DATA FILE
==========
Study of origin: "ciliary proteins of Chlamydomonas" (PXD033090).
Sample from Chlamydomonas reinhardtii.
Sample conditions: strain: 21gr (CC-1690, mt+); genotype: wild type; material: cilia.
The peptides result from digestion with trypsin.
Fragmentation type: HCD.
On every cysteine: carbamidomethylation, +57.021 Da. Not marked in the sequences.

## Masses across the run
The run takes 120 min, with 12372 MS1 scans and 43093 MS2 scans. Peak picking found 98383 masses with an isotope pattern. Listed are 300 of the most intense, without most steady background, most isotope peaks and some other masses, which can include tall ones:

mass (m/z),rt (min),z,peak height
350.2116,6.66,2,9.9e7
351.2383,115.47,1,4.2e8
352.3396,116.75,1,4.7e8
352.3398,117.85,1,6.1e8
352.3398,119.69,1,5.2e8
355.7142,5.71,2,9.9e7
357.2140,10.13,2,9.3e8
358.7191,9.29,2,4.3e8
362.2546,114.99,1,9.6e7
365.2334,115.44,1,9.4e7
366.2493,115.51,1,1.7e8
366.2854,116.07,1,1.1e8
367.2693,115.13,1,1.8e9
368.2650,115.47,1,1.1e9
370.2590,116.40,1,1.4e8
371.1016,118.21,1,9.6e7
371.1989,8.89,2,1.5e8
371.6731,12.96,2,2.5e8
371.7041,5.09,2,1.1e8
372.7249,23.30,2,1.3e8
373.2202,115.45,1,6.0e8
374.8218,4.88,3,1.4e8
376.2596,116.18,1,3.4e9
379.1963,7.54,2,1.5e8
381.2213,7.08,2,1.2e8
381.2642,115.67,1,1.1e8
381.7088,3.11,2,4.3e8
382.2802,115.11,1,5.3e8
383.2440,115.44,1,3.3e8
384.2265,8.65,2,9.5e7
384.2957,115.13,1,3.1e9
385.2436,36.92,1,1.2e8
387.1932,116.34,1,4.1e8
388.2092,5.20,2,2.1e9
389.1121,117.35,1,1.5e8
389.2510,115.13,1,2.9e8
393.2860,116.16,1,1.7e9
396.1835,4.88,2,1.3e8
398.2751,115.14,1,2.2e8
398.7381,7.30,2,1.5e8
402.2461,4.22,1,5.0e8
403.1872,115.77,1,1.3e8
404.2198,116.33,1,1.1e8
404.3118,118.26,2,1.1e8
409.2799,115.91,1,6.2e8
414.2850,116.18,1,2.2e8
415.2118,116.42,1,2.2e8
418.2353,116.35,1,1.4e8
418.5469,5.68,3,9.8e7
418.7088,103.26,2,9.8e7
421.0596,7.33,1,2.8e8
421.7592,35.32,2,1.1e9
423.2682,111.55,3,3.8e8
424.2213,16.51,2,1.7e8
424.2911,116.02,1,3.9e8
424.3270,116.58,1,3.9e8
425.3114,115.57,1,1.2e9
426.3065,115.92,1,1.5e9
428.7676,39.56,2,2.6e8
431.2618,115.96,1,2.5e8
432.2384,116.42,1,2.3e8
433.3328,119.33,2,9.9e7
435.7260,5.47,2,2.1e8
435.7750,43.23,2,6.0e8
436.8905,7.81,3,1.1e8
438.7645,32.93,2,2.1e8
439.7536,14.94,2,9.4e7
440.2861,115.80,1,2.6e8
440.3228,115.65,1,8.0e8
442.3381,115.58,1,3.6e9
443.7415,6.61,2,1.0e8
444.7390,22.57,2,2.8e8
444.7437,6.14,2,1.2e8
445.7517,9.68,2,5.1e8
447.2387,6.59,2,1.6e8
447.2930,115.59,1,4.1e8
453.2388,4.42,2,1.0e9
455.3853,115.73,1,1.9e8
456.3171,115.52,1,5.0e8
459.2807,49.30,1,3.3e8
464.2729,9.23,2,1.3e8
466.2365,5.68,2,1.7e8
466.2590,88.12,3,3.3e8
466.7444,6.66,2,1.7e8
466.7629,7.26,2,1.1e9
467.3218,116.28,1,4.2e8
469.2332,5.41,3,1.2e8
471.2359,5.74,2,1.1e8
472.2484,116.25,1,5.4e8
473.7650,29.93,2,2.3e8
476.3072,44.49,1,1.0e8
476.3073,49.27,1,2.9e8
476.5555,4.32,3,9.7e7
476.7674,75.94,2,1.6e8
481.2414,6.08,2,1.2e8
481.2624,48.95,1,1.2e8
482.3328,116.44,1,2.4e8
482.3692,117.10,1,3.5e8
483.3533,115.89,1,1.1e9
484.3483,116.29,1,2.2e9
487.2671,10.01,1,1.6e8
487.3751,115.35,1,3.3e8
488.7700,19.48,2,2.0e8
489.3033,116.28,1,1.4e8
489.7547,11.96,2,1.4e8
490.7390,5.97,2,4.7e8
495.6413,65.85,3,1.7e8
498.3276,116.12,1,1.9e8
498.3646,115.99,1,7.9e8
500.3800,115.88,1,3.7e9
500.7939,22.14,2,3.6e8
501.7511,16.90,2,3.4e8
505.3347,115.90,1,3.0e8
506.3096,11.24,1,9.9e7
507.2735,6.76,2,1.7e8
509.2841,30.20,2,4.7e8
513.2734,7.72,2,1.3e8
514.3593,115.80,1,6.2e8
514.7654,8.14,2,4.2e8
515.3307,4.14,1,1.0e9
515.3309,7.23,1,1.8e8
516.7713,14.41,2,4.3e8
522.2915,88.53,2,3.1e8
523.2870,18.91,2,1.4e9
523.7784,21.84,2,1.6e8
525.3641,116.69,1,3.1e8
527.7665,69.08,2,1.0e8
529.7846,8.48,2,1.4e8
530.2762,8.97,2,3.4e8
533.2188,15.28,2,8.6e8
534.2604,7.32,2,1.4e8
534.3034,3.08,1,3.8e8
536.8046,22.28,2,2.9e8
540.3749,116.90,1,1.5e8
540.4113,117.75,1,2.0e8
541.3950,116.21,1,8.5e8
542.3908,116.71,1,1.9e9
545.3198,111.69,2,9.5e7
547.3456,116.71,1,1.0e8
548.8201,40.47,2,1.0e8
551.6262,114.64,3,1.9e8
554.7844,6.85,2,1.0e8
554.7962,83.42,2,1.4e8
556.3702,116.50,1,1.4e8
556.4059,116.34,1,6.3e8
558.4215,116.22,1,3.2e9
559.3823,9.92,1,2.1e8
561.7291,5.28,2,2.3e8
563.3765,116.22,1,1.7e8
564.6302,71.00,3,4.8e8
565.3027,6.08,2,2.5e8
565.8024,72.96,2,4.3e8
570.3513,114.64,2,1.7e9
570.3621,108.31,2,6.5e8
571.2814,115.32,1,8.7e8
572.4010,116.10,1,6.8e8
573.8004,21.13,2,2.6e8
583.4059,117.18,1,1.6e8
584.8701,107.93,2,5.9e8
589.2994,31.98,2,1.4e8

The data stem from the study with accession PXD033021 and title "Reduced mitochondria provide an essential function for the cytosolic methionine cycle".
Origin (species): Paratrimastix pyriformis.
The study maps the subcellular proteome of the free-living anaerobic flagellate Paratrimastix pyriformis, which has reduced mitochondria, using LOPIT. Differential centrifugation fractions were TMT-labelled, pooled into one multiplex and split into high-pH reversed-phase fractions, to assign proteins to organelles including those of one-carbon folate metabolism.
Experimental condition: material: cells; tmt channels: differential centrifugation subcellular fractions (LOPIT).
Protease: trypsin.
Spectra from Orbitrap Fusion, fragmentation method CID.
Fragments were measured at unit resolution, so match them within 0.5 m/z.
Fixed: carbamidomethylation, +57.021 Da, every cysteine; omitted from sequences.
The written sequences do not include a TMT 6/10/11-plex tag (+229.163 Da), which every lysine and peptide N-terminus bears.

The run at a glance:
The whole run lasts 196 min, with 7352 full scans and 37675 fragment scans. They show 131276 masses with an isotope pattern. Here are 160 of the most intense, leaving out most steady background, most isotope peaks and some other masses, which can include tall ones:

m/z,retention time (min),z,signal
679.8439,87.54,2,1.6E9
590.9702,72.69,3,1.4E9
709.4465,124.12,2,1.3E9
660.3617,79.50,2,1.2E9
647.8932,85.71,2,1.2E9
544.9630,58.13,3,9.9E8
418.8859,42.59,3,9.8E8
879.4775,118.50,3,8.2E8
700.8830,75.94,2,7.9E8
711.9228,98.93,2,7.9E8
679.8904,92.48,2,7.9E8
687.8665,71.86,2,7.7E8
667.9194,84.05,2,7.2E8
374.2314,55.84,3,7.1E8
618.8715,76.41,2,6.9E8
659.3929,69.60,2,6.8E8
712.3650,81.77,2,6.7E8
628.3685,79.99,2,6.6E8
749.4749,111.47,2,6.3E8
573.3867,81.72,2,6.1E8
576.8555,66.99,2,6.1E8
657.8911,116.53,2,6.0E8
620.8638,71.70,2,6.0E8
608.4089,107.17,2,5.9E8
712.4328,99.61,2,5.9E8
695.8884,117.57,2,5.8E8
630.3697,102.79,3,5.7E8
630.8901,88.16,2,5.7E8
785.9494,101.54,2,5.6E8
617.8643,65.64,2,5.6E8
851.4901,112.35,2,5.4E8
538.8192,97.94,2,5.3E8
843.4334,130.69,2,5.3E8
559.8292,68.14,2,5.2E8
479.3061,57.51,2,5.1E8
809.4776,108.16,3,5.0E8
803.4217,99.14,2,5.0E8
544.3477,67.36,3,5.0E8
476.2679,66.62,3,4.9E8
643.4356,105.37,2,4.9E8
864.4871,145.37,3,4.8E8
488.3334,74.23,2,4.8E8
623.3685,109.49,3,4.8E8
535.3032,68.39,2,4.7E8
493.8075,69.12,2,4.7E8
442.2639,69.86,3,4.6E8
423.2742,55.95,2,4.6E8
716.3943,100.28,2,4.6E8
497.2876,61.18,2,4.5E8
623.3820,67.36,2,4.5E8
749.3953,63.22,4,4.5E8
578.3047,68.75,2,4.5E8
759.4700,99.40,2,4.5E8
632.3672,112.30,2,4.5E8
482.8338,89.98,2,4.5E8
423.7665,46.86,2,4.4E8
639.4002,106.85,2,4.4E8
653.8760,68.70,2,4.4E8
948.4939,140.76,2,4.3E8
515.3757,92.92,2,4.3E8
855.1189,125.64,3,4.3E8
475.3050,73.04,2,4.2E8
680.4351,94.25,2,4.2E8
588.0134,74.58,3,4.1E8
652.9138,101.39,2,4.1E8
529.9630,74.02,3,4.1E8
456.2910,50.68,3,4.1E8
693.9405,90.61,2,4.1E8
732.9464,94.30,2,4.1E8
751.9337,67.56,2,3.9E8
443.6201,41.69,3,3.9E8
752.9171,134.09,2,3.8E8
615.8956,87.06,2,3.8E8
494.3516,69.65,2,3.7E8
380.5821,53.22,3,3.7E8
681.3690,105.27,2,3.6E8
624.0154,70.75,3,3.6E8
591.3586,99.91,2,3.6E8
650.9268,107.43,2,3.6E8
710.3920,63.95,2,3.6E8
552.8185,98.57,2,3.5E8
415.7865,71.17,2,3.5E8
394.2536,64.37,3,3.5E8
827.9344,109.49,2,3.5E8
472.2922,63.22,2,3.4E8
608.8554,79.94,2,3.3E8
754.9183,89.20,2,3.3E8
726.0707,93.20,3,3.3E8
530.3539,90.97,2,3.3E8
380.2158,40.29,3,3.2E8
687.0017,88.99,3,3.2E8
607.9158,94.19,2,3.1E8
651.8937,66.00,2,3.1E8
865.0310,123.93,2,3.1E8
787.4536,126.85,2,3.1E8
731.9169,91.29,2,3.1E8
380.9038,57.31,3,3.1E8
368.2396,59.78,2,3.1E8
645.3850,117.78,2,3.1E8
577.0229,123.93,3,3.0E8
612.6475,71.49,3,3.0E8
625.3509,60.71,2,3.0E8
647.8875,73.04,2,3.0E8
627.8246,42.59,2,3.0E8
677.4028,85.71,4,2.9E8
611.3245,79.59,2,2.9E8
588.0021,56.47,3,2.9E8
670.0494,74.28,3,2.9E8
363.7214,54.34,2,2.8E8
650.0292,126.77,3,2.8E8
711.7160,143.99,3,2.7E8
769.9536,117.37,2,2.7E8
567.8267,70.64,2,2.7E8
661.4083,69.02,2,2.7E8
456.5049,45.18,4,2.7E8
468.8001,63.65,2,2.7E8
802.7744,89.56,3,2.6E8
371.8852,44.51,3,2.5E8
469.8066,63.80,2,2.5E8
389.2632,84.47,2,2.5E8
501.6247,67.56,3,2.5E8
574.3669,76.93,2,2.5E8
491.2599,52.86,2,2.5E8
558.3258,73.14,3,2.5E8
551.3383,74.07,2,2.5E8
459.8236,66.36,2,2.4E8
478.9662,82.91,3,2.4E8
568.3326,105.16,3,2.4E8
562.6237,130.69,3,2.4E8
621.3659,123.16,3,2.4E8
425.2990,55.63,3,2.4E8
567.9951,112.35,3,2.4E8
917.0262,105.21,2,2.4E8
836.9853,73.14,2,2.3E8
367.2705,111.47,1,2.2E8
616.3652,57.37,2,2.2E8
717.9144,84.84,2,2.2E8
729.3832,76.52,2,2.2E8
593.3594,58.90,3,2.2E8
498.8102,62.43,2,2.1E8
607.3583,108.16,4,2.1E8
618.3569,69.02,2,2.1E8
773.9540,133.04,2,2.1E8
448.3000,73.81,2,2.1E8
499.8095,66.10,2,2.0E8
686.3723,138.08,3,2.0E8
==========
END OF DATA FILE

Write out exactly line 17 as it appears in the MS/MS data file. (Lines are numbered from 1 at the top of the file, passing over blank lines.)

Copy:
358.7191,9.29,2,4.3e8